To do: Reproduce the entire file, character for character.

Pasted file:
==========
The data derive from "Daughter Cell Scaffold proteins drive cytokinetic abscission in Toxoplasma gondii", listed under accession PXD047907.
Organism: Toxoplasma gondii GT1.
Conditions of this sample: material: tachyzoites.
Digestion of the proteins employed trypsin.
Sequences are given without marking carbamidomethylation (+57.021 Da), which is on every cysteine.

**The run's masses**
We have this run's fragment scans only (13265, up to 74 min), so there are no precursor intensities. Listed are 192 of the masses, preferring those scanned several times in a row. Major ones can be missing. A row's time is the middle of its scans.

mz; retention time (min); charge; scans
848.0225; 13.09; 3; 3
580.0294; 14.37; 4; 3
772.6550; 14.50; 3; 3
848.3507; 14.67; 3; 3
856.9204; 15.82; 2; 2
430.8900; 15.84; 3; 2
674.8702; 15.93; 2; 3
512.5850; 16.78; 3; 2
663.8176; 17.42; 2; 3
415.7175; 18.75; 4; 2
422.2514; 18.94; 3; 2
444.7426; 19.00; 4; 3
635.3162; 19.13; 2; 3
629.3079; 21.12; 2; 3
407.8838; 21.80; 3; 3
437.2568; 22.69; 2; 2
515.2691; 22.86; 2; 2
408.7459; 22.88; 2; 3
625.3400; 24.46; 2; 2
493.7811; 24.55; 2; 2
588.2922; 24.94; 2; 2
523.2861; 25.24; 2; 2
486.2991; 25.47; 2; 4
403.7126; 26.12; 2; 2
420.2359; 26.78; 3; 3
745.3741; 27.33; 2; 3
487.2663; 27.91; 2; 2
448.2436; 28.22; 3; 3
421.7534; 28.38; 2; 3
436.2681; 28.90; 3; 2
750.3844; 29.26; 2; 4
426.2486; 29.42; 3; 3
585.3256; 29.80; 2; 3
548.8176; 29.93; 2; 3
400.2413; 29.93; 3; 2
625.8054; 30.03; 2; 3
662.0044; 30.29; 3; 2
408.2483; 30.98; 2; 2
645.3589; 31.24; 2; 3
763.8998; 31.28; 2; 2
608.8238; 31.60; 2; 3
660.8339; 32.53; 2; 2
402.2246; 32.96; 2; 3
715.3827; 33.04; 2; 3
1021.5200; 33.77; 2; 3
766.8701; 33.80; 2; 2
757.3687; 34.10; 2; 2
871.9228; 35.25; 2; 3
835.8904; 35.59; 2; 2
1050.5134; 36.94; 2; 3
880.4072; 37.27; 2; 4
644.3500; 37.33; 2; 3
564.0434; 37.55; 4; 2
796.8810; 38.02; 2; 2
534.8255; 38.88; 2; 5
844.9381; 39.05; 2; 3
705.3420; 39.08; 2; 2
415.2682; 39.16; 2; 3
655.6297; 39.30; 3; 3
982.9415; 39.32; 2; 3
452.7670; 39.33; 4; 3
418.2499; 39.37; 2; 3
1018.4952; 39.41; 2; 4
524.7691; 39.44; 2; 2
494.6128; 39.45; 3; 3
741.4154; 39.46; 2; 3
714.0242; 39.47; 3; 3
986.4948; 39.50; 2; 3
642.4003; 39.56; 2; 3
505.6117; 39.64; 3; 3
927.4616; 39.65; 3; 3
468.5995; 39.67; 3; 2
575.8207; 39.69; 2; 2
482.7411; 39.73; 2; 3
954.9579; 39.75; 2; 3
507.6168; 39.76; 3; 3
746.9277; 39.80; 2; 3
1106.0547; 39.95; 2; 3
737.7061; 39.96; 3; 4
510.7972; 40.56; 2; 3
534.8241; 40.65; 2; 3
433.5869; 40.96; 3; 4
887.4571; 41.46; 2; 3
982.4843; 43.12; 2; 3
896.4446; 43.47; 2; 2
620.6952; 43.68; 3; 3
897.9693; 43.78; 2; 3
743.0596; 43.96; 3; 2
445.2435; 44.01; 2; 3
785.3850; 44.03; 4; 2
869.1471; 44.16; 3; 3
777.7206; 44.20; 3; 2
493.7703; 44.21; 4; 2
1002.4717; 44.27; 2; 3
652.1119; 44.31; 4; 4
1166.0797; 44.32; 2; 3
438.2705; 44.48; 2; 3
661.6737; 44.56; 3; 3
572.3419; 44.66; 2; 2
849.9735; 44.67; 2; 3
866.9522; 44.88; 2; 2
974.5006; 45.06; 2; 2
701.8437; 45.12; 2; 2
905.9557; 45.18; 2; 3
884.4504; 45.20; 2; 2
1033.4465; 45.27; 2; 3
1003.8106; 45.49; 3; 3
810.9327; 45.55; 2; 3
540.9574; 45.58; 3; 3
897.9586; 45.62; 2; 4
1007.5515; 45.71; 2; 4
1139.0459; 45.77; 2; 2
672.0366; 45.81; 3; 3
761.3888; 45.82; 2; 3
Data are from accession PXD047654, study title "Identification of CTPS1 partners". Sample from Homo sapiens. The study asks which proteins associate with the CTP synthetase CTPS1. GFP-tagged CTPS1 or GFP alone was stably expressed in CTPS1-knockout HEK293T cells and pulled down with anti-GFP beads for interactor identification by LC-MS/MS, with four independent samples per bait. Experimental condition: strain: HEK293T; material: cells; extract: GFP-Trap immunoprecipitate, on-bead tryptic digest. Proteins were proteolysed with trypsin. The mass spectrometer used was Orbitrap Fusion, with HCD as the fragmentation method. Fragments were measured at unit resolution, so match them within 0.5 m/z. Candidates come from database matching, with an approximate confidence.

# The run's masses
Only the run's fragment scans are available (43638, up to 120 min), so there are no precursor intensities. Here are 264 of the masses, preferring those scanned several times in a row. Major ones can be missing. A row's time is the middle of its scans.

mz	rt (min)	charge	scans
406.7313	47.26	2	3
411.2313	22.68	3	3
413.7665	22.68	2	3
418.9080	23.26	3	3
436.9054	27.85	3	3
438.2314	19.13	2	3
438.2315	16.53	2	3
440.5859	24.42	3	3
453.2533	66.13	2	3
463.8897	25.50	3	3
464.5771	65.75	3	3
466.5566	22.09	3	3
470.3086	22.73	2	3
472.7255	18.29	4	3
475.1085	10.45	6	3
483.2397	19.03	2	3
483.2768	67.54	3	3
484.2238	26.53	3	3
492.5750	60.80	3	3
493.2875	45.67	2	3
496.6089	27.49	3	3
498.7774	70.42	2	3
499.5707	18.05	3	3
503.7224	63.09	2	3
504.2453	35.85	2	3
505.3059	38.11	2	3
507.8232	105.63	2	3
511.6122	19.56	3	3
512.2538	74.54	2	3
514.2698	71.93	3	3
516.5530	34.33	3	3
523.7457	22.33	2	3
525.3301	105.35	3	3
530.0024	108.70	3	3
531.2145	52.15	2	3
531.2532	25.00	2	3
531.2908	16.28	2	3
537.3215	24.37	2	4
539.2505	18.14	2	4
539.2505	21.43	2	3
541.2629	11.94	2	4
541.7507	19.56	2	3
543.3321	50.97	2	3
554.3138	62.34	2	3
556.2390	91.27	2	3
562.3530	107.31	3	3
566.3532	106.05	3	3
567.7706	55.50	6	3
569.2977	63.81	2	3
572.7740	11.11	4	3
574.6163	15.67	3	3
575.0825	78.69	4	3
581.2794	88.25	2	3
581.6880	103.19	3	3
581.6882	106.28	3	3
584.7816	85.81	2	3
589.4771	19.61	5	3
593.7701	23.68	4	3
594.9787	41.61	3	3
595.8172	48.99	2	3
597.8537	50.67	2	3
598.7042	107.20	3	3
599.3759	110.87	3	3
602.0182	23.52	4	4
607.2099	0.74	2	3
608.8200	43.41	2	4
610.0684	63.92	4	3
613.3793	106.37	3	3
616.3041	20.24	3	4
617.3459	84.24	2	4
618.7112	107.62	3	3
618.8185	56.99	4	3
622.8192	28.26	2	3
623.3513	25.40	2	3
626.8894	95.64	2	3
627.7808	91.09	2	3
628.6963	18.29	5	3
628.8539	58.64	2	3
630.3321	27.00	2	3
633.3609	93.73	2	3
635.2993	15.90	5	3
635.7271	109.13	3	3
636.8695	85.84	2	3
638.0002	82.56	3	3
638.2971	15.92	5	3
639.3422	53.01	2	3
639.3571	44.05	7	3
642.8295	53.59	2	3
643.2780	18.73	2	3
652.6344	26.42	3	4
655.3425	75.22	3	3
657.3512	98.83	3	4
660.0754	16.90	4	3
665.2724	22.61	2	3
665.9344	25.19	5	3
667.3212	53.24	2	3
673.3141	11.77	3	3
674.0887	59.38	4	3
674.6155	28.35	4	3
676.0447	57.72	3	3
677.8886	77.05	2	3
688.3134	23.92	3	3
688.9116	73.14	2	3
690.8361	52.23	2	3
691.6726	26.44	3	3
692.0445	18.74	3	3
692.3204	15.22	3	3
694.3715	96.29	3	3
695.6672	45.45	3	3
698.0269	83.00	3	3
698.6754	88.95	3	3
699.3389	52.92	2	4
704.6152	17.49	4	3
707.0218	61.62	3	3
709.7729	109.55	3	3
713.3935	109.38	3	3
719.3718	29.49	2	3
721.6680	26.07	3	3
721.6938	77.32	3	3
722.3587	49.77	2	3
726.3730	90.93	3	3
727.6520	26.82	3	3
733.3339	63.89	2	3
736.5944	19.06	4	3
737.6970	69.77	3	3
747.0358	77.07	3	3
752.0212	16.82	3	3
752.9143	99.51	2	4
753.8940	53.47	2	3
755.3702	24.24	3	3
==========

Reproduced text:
The data derive from "Daughter Cell Scaffold proteins drive cytokinetic abscission in Toxoplasma gondii", listed under accession PXD047907.
Organism: Toxoplasma gondii GT1.
Conditions of this sample: material: tachyzoites.
Digestion of the proteins employed trypsin.
Sequences are given without marking carbamidomethylation (+57.021 Da), which is on every cysteine.

**The run's masses**
We have this run's fragment scans only (13265, up to 74 min), so there are no precursor intensities. Listed are 192 of the masses, preferring those scanned several times in a row. Major ones can be missing. A row's time is the middle of its scans.

mz; retention time (min); charge; scans
848.0225; 13.09; 3; 3
580.0294; 14.37; 4; 3
772.6550; 14.50; 3; 3
848.3507; 14.67; 3; 3
856.9204; 15.82; 2; 2
430.8900; 15.84; 3; 2
674.8702; 15.93; 2; 3
512.5850; 16.78; 3; 2
663.8176; 17.42; 2; 3
415.7175; 18.75; 4; 2
422.2514; 18.94; 3; 2
444.7426; 19.00; 4; 3
635.3162; 19.13; 2; 3
629.3079; 21.12; 2; 3
407.8838; 21.80; 3; 3
437.2568; 22.69; 2; 2
515.2691; 22.86; 2; 2
408.7459; 22.88; 2; 3
625.3400; 24.46; 2; 2
493.7811; 24.55; 2; 2
588.2922; 24.94; 2; 2
523.2861; 25.24; 2; 2
486.2991; 25.47; 2; 4
403.7126; 26.12; 2; 2
420.2359; 26.78; 3; 3
745.3741; 27.33; 2; 3
487.2663; 27.91; 2; 2
448.2436; 28.22; 3; 3
421.7534; 28.38; 2; 3
436.2681; 28.90; 3; 2
750.3844; 29.26; 2; 4
426.2486; 29.42; 3; 3
585.3256; 29.80; 2; 3
548.8176; 29.93; 2; 3
400.2413; 29.93; 3; 2
625.8054; 30.03; 2; 3
662.0044; 30.29; 3; 2
408.2483; 30.98; 2; 2
645.3589; 31.24; 2; 3
763.8998; 31.28; 2; 2
608.8238; 31.60; 2; 3
660.8339; 32.53; 2; 2
402.2246; 32.96; 2; 3
715.3827; 33.04; 2; 3
1021.5200; 33.77; 2; 3
766.8701; 33.80; 2; 2
757.3687; 34.10; 2; 2
871.9228; 35.25; 2; 3
835.8904; 35.59; 2; 2
1050.5134; 36.94; 2; 3
880.4072; 37.27; 2; 4
644.3500; 37.33; 2; 3
564.0434; 37.55; 4; 2
796.8810; 38.02; 2; 2
534.8255; 38.88; 2; 5
844.9381; 39.05; 2; 3
705.3420; 39.08; 2; 2
415.2682; 39.16; 2; 3
655.6297; 39.30; 3; 3
982.9415; 39.32; 2; 3
452.7670; 39.33; 4; 3
418.2499; 39.37; 2; 3
1018.4952; 39.41; 2; 4
524.7691; 39.44; 2; 2
494.6128; 39.45; 3; 3
741.4154; 39.46; 2; 3
714.0242; 39.47; 3; 3
986.4948; 39.50; 2; 3
642.4003; 39.56; 2; 3
505.6117; 39.64; 3; 3
927.4616; 39.65; 3; 3
468.5995; 39.67; 3; 2
575.8207; 39.69; 2; 2
482.7411; 39.73; 2; 3
954.9579; 39.75; 2; 3
507.6168; 39.76; 3; 3
746.9277; 39.80; 2; 3
1106.0547; 39.95; 2; 3
737.7061; 39.96; 3; 4
510.7972; 40.56; 2; 3
534.8241; 40.65; 2; 3
433.5869; 40.96; 3; 4
887.4571; 41.46; 2; 3
982.4843; 43.12; 2; 3
896.4446; 43.47; 2; 2
620.6952; 43.68; 3; 3
897.9693; 43.78; 2; 3
743.0596; 43.96; 3; 2
445.2435; 44.01; 2; 3
785.3850; 44.03; 4; 2
869.1471; 44.16; 3; 3
777.7206; 44.20; 3; 2
493.7703; 44.21; 4; 2
1002.4717; 44.27; 2; 3
652.1119; 44.31; 4; 4
1166.0797; 44.32; 2; 3
438.2705; 44.48; 2; 3
661.6737; 44.56; 3; 3
572.3419; 44.66; 2; 2
849.9735; 44.67; 2; 3
866.9522; 44.88; 2; 2
974.5006; 45.06; 2; 2
701.8437; 45.12; 2; 2
905.9557; 45.18; 2; 3
884.4504; 45.20; 2; 2
1033.4465; 45.27; 2; 3
1003.8106; 45.49; 3; 3
810.9327; 45.55; 2; 3
540.9574; 45.58; 3; 3
897.9586; 45.62; 2; 4
1007.5515; 45.71; 2; 4
1139.0459; 45.77; 2; 2
672.0366; 45.81; 3; 3
761.3888; 45.82; 2; 3
Data are from accession PXD047654, study title "Identification of CTPS1 partners". Sample from Homo sapiens. The study asks which proteins associate with the CTP synthetase CTPS1. GFP-tagged CTPS1 or GFP alone was stably expressed in CTPS1-knockout HEK293T cells and pulled down with anti-GFP beads for interactor identification by LC-MS/MS, with four independent samples per bait. Experimental condition: strain: HEK293T; material: cells; extract: GFP-Trap immunoprecipitate, on-bead tryptic digest. Proteins were proteolysed with trypsin. The mass spectrometer used was Orbitrap Fusion, with HCD as the fragmentation method. Fragments were measured at unit resolution, so match them within 0.5 m/z. Candidates come from database matching, with an approximate confidence.

# The run's masses
Only the run's fragment scans are available (43638, up to 120 min), so there are no precursor intensities. Here are 264 of the masses, preferring those scanned several times in a row. Major ones can be missing. A row's time is the middle of its scans.

mz	rt (min)	charge	scans
406.7313	47.26	2	3
411.2313	22.68	3	3
413.7665	22.68	2	3
418.9080	23.26	3	3
436.9054	27.85	3	3
438.2314	19.13	2	3
438.2315	16.53	2	3
440.5859	24.42	3	3
453.2533	66.13	2	3
463.8897	25.50	3	3
464.5771	65.75	3	3
466.5566	22.09	3	3
470.3086	22.73	2	3
472.7255	18.29	4	3
475.1085	10.45	6	3
483.2397	19.03	2	3
483.2768	67.54	3	3
484.2238	26.53	3	3
492.5750	60.80	3	3
493.2875	45.67	2	3
496.6089	27.49	3	3
498.7774	70.42	2	3
499.5707	18.05	3	3
503.7224	63.09	2	3
504.2453	35.85	2	3
505.3059	38.11	2	3
507.8232	105.63	2	3
511.6122	19.56	3	3
512.2538	74.54	2	3
514.2698	71.93	3	3
516.5530	34.33	3	3
523.7457	22.33	2	3
525.3301	105.35	3	3
530.0024	108.70	3	3
531.2145	52.15	2	3
531.2532	25.00	2	3
531.2908	16.28	2	3
537.3215	24.37	2	4
539.2505	18.14	2	4
539.2505	21.43	2	3
541.2629	11.94	2	4
541.7507	19.56	2	3
543.3321	50.97	2	3
554.3138	62.34	2	3
556.2390	91.27	2	3
562.3530	107.31	3	3
566.3532	106.05	3	3
567.7706	55.50	6	3
569.2977	63.81	2	3
572.7740	11.11	4	3
574.6163	15.67	3	3
575.0825	78.69	4	3
581.2794	88.25	2	3
581.6880	103.19	3	3
581.6882	106.28	3	3
584.7816	85.81	2	3
589.4771	19.61	5	3
593.7701	23.68	4	3
594.9787	41.61	3	3
595.8172	48.99	2	3
597.8537	50.67	2	3
598.7042	107.20	3	3
599.3759	110.87	3	3
602.0182	23.52	4	4
607.2099	0.74	2	3
608.8200	43.41	2	4
610.0684	63.92	4	3
613.3793	106.37	3	3
616.3041	20.24	3	4
617.3459	84.24	2	4
618.7112	107.62	3	3
618.8185	56.99	4	3
622.8192	28.26	2	3
623.3513	25.40	2	3
626.8894	95.64	2	3
627.7808	91.09	2	3
628.6963	18.29	5	3
628.8539	58.64	2	3
630.3321	27.00	2	3
633.3609	93.73	2	3
635.2993	15.90	5	3
635.7271	109.13	3	3
636.8695	85.84	2	3
638.0002	82.56	3	3
638.2971	15.92	5	3
639.3422	53.01	2	3
639.3571	44.05	7	3
642.8295	53.59	2	3
643.2780	18.73	2	3
652.6344	26.42	3	4
655.3425	75.22	3	3
657.3512	98.83	3	4
660.0754	16.90	4	3
665.2724	22.61	2	3
665.9344	25.19	5	3
667.3212	53.24	2	3
673.3141	11.77	3	3
674.0887	59.38	4	3
674.6155	28.35	4	3
676.0447	57.72	3	3
677.8886	77.05	2	3
688.3134	23.92	3	3
688.9116	73.14	2	3
690.8361	52.23	2	3
691.6726	26.44	3	3
692.0445	18.74	3	3
692.3204	15.22	3	3
694.3715	96.29	3	3
695.6672	45.45	3	3
698.0269	83.00	3	3
698.6754	88.95	3	3
699.3389	52.92	2	4
704.6152	17.49	4	3
707.0218	61.62	3	3
709.7729	109.55	3	3
713.3935	109.38	3	3
719.3718	29.49	2	3
721.6680	26.07	3	3
721.6938	77.32	3	3
722.3587	49.77	2	3
726.3730	90.93	3	3
727.6520	26.82	3	3
733.3339	63.89	2	3
736.5944	19.06	4	3
737.6970	69.77	3	3
747.0358	77.07	3	3
752.0212	16.82	3	3
752.9143	99.51	2	4
753.8940	53.47	2	3
755.3702	24.24	3	3